Exchange students undertake formal studies at postsecondary institutions to increase their cultural exposure, expand their learning opportunities, and improve their language skills. These experiences enrich human societies by building greater understanding among peoples of different cultures and nationalities and often lead to collaborations that benefit organizations, institutions, and disciplines over time.
Since ancient times young people have traveled to other lands to acquire new languages, improve their existing language skills, broaden understanding of foreign customs, access historical sites and geography, and reflect about the meaning of these experiences. The rise of universities and particularly their expansion within the modern era, has created a context for these experiences to become more formalized. Under organized exchange student programs, students spend time in other countries with structured educational aims in mind for set periods of time and report back to supervisors within their home institutions.
The calamity of
Foreign students enter the United States by obtaining any one of three types of visas:
•F-1 visa for full-time academic education
•J-visa for cultural exchange for informal learning of professionals as well as student travel and work programs
•M-visas for nonacademic courses of study, such as vocational training
J-visas are often colloquially called “Fulbrights”; however, that name properly refers only to a specific program, not to all programs that merit J-visas.
During the academic year of 2007-2008, a total of 623,805 foreign students registered for full-time study at American universities. This figure represented an increase of 7 percent over the prior year and a substantial increase over the 481,280 students who had registered during the 1997-1998 academic year. Between 1997 and 2008, foreign students accounted for 3.5 percent of all students enrolled in American institutions of higher learning. Their numbers have been split about equally between undergraduate and graduate students. The states of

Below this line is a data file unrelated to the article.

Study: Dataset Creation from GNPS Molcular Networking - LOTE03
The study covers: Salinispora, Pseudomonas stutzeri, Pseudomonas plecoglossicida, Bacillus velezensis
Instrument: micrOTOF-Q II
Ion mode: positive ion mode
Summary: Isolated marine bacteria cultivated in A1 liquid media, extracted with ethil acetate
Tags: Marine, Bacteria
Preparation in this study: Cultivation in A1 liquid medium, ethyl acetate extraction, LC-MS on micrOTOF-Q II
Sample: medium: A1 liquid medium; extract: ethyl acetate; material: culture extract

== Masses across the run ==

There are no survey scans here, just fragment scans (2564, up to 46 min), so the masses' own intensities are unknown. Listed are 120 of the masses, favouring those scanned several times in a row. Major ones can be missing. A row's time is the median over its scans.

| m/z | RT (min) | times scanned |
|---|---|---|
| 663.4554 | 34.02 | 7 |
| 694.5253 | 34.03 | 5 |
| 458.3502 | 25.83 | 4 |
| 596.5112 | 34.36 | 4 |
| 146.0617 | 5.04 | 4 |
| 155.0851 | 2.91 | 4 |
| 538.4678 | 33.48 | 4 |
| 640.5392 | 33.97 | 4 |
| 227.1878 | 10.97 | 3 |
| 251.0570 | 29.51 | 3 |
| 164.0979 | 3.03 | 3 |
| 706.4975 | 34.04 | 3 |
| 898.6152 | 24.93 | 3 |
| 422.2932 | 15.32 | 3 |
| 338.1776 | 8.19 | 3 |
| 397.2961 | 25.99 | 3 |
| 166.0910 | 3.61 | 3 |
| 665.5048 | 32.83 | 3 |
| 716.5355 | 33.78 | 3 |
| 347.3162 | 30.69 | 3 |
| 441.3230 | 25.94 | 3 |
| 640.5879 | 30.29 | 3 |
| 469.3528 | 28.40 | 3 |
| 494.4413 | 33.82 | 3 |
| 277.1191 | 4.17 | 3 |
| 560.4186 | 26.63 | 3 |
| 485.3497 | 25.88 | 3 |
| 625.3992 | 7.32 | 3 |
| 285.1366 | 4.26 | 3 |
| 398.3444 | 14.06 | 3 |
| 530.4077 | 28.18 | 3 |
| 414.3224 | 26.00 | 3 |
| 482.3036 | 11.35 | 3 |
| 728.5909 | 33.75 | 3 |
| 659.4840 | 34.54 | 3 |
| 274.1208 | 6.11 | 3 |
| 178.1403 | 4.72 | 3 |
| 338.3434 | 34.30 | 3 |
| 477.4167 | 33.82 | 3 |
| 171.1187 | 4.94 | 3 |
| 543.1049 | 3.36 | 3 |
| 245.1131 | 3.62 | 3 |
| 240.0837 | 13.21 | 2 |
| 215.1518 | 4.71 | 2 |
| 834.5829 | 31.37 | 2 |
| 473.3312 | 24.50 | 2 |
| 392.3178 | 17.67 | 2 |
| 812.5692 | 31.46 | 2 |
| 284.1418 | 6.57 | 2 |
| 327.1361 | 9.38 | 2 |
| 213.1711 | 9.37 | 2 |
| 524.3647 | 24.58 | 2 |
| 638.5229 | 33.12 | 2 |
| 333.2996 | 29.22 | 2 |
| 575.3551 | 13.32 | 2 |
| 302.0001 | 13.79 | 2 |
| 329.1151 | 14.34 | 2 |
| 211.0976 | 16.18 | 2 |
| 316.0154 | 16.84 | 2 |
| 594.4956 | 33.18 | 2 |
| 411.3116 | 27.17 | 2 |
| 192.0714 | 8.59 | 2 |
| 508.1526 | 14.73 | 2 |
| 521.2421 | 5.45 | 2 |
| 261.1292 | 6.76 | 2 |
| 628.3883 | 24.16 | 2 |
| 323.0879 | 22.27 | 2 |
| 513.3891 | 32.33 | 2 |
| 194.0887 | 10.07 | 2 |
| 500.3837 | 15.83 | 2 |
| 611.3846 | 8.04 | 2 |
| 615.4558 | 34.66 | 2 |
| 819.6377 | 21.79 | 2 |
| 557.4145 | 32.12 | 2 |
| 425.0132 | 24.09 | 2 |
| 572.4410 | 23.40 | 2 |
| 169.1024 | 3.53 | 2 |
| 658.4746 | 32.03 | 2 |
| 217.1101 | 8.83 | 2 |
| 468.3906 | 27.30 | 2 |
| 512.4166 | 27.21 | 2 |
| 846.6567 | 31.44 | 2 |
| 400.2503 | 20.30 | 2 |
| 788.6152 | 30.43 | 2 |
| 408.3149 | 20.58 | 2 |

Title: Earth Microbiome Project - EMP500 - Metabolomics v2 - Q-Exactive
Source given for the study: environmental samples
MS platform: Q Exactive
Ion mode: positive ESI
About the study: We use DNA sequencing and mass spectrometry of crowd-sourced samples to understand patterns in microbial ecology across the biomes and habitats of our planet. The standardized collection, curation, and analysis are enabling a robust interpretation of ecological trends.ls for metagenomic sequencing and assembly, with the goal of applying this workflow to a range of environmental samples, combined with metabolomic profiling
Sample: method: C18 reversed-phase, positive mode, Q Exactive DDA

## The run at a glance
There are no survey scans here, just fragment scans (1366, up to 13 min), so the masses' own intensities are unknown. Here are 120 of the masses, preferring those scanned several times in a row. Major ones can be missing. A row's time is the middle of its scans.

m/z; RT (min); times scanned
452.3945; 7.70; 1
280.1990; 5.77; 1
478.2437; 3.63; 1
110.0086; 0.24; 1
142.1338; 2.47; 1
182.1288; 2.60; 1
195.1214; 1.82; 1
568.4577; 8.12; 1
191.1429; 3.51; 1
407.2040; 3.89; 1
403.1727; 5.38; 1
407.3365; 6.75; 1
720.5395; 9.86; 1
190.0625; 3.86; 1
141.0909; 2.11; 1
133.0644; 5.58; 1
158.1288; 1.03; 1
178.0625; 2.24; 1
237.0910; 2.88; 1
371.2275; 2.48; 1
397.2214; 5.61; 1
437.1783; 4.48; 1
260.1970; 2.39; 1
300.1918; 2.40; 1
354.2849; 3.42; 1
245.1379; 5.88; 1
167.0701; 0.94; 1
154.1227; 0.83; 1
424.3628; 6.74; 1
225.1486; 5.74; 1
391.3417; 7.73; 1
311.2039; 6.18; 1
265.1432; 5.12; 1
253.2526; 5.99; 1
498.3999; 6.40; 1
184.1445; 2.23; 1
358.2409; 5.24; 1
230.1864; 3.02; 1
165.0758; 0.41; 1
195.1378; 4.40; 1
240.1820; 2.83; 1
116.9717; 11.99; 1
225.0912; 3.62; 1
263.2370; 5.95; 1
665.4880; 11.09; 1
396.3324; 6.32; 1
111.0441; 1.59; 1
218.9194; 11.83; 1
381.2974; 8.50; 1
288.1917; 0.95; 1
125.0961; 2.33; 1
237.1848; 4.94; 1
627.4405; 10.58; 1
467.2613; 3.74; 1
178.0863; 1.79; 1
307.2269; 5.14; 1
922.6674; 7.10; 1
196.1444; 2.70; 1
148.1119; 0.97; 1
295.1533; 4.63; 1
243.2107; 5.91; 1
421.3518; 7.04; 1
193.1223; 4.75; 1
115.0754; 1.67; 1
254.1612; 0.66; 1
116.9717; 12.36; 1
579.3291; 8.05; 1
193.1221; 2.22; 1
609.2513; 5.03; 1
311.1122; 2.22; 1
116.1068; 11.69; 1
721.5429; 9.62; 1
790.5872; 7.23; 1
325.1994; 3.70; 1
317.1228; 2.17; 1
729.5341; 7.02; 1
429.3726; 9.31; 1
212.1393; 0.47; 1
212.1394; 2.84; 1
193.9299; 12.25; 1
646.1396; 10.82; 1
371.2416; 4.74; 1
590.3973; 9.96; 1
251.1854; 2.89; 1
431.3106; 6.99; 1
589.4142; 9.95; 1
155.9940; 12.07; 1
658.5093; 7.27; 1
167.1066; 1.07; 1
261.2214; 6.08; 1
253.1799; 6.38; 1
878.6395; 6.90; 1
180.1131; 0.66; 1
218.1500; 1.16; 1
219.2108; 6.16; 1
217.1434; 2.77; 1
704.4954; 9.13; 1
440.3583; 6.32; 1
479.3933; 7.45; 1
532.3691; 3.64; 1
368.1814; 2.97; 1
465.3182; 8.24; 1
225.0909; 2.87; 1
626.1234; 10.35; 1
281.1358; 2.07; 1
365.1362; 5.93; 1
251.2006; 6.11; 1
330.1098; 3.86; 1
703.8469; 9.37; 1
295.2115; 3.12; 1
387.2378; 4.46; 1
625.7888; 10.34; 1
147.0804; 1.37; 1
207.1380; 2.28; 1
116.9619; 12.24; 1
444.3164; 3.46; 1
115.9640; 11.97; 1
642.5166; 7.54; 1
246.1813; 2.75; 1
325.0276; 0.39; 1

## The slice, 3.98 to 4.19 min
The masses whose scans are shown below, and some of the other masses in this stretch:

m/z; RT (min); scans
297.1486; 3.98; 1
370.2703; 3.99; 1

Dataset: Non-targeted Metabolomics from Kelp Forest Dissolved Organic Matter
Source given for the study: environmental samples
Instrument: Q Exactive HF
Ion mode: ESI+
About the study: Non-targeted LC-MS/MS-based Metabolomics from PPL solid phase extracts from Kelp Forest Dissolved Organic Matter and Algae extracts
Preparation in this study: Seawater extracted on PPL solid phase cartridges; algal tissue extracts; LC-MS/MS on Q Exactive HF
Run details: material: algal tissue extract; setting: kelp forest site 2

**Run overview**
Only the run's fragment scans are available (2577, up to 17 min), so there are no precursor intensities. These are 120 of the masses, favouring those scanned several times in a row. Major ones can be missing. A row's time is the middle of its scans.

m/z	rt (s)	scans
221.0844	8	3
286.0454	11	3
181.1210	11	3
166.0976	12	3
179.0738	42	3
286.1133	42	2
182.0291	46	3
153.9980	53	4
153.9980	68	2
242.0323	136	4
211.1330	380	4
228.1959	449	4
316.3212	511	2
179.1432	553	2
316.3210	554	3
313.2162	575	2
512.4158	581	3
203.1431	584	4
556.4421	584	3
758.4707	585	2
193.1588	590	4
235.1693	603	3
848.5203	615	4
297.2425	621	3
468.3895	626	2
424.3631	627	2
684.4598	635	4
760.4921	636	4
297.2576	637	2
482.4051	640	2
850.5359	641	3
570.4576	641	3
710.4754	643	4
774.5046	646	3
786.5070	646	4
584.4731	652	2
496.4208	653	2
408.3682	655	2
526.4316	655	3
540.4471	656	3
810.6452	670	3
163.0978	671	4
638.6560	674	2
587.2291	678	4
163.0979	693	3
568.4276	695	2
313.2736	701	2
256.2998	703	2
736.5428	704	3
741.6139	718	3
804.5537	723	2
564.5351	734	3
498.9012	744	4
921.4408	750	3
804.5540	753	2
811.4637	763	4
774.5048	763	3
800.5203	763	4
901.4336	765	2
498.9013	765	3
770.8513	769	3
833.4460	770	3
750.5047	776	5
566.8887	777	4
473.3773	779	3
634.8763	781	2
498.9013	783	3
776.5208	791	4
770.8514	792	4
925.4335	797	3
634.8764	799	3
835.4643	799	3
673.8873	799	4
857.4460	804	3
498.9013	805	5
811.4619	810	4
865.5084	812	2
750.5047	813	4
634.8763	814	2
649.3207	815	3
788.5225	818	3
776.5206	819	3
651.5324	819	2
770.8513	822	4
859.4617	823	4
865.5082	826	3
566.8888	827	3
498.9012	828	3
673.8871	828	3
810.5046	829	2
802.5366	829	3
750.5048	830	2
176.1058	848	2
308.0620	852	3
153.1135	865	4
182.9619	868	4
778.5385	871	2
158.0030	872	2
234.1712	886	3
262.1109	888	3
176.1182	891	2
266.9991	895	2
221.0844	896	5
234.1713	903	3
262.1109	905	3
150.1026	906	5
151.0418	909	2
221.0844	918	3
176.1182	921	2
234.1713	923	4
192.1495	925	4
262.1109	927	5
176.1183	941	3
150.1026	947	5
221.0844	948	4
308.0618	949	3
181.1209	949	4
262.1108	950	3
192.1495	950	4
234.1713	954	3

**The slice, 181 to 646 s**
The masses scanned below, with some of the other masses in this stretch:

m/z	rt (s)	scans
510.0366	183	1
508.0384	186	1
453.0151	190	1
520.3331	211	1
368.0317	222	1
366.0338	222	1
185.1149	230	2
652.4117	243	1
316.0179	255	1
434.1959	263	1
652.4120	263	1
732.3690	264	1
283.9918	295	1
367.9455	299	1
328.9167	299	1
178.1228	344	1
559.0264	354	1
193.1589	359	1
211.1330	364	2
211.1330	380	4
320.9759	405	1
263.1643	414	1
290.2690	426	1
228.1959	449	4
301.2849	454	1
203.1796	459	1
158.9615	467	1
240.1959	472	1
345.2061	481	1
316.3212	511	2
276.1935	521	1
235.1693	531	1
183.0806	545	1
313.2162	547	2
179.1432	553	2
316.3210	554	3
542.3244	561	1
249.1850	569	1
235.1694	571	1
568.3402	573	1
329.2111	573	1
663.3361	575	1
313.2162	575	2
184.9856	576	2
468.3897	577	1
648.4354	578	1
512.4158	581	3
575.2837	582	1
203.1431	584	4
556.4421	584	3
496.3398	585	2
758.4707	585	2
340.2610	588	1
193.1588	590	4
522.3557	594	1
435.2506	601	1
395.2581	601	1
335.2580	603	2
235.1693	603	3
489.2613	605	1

The numbers of American students going abroad for both short- and long-term study increased 8 percent in 2006-2007 to an all-time high of 241,791. That figure represented almost 1.6 percent of all American students enrolled in higher education during that academic year. Thirty-six percent of the students studying abroad were in semester-long programs, while 55 percent elected short-term programs. Almost 30 percent of entering freshmen at four-year colleges in the fall of 2008 indicated an interest in studying overseas. This positive trend seemed to be due to increases in the numbers of foreign-study programs, greater awareness that
Bhandari, Rajika, ed. Higher Education on the Move: New Developments in Global Mobility. New York: Institute of International Education, 2009. Authoritative treatment of global mobility of students, professors, and researchers and their financing. Haddal, Chad C. CRS Report for Congress. Foreign Students in the United States: Policies and Legislation. Washington, D.C.: Congressional Research Service, 2009. Regularly updated report for Congress on foreign students that provides demographic data and information about what foreign students are studying and where. Institute of International Education. Expanding Study Abroad Capacity at U.S. Colleges and Universities. New York: Author, 2009. Part of a continuing series of Study Abroad White Papers that deals with various topics related to overseas study for Americans. _______. Open Doors 2008: Report on International Educational Exchange. New York: Author, 2009. Definitive annual report published since 1948 that compiles and provides commentary on all relevant educational statistics from a global perspective.
Chinese Student Protection Act of 1992
English as a second language
9/11 and U.S. immigration policy